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Importing Motor Vehicles, Parts, and Accessories

Imported motor vehicles are subject to safety standards under the Motor Vehicle Safety Act of 1966, revised under the Imported Vehicle Safety Compliance Act of 1988; to bumper standards under the Motor Vehicle Information and Cost Savings Act of 1972, which became effective in 1978; and to air pollution control standards under the Clean Air Act of 1968, as amended in 1977, and 1990.

Required Documentations
  For CBP clearance you will need the shipper's or carrier's original bill of lading, the bill of sale, foreign registration, and any other documents covering the vehicle. You will also be required to complete EPA form 3520-1 and DOT form HS-7, declaring the emissions and safety provisions under which the vehicle is being imported. Vehicles that meet all U.S. emission requirements will bear manufacturer's label on the engine compartment in English, attesting to that fact. For vehicles that lack such a label, the CBP inspector at the port of entry may require proof of eligibility to import under the EPA exemptions or exclusions specified on form 3520-1.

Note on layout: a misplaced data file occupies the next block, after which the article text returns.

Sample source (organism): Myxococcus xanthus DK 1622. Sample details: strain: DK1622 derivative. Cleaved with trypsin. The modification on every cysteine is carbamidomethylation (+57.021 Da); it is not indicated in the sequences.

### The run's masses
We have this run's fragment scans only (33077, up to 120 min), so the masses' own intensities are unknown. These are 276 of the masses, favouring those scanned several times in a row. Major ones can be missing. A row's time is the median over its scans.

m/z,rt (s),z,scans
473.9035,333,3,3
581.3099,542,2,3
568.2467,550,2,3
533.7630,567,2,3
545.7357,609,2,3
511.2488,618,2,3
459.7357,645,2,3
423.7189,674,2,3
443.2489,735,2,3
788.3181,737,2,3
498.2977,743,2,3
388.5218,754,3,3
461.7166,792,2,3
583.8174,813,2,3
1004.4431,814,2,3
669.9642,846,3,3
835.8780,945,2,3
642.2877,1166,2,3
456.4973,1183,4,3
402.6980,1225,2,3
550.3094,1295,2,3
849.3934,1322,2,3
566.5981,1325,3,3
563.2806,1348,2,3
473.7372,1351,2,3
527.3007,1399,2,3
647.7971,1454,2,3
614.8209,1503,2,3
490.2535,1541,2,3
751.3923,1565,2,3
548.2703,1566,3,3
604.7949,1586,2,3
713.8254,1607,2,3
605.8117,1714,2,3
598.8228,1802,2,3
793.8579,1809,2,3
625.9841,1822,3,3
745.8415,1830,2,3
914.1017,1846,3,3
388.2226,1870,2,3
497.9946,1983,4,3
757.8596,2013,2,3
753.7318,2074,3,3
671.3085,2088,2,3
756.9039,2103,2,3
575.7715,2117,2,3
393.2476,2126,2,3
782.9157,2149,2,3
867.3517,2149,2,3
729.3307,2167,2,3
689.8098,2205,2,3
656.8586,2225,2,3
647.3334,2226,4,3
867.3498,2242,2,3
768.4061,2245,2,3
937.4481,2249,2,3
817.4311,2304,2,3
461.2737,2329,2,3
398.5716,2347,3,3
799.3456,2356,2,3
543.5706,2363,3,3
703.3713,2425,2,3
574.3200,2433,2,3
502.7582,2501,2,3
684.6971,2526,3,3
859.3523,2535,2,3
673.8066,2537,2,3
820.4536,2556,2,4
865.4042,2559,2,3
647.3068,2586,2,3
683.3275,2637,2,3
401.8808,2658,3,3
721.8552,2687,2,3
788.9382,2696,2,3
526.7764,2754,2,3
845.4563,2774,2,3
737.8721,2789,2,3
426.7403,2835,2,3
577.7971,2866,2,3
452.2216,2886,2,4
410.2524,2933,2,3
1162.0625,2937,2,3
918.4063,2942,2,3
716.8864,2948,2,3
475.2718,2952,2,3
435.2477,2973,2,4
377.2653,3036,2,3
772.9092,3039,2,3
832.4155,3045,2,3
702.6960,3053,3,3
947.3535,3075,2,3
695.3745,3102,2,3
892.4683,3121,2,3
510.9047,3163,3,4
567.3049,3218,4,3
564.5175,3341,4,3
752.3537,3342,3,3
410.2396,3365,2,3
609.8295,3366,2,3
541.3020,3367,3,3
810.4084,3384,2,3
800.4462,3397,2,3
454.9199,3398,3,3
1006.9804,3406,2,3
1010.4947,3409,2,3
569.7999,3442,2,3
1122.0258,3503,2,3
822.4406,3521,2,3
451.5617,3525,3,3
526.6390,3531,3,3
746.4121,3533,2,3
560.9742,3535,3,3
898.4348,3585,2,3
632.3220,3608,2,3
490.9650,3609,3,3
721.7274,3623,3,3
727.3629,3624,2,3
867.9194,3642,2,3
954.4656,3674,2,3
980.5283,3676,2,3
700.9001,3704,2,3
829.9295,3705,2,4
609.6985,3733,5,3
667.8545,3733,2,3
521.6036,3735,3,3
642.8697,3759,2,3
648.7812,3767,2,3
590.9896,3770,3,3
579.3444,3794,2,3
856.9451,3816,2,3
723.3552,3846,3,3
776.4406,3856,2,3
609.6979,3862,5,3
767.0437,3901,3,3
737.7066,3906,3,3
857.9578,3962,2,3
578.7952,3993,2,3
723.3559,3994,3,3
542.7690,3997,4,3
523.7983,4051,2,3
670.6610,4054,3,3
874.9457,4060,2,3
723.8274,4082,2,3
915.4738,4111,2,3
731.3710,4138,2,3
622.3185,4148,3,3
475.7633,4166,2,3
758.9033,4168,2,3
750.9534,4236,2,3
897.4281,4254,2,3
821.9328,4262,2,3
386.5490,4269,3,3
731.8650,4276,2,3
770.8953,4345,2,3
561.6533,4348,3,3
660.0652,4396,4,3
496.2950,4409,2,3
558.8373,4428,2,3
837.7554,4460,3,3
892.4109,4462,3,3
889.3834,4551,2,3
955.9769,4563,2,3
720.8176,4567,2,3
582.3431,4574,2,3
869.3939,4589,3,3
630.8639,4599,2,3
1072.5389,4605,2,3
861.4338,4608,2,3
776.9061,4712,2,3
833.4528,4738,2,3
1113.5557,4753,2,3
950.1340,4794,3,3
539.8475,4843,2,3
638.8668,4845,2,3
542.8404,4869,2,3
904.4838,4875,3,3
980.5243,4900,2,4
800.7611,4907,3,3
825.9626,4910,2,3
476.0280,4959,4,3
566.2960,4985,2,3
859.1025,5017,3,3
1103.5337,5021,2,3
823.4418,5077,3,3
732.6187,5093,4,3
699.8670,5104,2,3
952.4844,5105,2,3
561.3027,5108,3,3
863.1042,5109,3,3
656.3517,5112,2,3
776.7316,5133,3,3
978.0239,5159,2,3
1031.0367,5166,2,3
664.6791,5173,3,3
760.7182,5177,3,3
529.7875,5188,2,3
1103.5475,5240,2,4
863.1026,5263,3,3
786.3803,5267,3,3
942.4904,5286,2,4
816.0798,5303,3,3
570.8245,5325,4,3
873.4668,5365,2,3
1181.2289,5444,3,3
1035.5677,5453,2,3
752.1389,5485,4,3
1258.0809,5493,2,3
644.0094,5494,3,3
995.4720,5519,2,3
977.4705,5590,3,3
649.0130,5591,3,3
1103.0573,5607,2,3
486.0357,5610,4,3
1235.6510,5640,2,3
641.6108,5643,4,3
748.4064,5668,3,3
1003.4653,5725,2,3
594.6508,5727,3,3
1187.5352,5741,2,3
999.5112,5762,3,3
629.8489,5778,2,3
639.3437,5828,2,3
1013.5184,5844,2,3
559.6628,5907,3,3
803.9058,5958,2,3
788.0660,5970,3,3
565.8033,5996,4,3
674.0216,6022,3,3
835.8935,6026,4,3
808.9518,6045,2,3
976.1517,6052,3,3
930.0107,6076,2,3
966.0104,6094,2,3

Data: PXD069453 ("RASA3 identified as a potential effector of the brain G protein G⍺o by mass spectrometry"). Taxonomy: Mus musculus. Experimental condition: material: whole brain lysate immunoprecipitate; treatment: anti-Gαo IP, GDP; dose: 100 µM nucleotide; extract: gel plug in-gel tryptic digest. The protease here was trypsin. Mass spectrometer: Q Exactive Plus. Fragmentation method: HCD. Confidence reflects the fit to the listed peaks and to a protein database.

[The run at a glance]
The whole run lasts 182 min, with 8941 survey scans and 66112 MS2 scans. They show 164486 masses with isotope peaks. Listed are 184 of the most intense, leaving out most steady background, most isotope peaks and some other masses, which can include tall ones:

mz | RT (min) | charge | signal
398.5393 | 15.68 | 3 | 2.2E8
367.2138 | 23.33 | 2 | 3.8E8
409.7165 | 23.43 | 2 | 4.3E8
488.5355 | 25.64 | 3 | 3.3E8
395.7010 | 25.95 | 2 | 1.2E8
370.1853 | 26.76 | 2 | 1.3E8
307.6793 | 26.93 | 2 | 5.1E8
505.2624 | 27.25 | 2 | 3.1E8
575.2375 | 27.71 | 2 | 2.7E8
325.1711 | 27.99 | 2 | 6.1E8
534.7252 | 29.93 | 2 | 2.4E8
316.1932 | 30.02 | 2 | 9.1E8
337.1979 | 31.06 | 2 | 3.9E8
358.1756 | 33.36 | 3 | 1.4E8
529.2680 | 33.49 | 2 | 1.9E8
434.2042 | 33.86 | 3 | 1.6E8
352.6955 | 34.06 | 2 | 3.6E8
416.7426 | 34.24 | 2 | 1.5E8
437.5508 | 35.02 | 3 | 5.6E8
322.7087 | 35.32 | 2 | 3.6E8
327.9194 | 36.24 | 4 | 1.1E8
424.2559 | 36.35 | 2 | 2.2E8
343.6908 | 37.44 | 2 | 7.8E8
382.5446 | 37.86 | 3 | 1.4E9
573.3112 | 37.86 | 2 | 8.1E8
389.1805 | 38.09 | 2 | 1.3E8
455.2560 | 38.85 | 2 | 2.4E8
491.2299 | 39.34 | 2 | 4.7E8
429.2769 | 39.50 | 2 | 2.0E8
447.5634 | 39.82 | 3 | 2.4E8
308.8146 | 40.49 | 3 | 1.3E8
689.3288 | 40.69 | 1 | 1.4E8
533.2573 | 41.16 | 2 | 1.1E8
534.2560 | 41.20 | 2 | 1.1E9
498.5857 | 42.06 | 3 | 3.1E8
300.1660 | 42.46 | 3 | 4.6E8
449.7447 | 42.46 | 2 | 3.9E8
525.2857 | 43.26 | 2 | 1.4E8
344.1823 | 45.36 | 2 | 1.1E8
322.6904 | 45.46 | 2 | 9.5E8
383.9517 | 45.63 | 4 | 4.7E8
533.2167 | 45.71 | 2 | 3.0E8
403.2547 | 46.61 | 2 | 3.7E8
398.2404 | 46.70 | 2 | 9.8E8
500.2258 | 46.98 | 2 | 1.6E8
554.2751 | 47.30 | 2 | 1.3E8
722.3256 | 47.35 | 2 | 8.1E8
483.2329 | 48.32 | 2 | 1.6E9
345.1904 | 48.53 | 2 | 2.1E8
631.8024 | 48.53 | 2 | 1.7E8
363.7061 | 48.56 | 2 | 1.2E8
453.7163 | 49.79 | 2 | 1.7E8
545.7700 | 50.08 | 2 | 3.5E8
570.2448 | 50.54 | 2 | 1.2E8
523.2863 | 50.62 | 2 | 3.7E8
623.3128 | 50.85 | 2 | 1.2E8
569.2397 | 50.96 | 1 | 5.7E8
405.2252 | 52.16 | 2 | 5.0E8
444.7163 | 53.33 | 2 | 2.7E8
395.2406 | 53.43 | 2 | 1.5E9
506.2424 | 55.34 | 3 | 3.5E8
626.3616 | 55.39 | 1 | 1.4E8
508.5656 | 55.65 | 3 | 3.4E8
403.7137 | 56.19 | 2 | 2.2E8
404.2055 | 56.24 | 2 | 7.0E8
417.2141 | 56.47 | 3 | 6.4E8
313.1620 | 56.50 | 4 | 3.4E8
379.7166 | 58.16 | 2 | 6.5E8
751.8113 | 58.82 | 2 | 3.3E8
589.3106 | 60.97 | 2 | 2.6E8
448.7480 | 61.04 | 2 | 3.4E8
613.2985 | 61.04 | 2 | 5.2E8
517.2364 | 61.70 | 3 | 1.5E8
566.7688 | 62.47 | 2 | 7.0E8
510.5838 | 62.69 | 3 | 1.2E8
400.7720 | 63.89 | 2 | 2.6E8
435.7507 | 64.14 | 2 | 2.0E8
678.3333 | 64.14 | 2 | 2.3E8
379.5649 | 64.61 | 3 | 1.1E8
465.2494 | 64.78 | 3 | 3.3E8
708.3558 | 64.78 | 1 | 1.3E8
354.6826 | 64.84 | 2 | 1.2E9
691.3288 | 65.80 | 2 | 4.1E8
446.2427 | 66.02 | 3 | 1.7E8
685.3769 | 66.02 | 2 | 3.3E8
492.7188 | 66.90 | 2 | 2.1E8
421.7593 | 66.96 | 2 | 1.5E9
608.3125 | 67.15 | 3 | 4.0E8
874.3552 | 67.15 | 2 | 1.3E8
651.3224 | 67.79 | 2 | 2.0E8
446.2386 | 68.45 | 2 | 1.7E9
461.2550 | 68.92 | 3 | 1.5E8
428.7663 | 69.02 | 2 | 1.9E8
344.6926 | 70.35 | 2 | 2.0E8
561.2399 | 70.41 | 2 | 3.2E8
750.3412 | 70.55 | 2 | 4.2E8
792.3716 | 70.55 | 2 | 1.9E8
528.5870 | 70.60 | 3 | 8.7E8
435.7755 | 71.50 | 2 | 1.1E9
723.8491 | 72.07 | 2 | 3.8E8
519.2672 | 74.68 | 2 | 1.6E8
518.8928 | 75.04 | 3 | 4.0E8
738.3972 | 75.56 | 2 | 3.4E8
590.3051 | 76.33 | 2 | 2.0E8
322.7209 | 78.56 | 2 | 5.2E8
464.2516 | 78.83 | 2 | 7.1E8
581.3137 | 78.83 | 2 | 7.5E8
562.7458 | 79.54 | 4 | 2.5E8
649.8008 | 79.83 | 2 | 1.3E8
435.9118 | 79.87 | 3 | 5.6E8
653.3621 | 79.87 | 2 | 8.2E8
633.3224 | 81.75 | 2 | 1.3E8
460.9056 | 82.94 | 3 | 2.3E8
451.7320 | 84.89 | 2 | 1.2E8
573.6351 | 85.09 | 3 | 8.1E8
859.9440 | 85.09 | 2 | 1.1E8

Vehicles that do not meet all U.S. emission requirements must be imported through an independent commercial importer (ICI). EPA will not allow the vehicles' release to the vehicle owner until ICI work is complete. The ICI will perform any EPA-required modifications and be responsible for assuring that all EPA requirements have been met. Some vehicles cannot be successfully imported or modified by an ICI, however, and in general, ICI fees are very high.

Required EPA documentation
  Unless otherwise exempt, importers of motor vehicles must submit one of the following EPA declaration forms to CBP at the time of entry, or when filing a weekly entry from an FTZ in accordance with 19 CFR 146.63(c)(1) at the time of entry summary:
  (i) For heavy-duty motor vehicle engines, whether they are installed in a vehicle or separately imported as loose engines, submit EPA Declaration Form 3520-21, “Importation of Engines, Vehicles, and Equipment Subject to Federal Air Pollution Regulations;”
  (ii) For all other motor vehicles, submit EPA Declaration Form 3520-1, “Importation of Motor Vehicles and Motor Vehicle Engines Subject to Federal Air Pollution Regulations.”

Labeled vehicles
  Vehicles which in their condition as imported are covered by an EPA certificate of conformity and which bear the manufacturer's label showing such conformity and other EPA-required information will be deemed in compliance with applicable emission requirements for the purpose of CBP admissibility and entry liquidation determinations.

Importation of vehicles by an Independent Commercial Importer (ICI)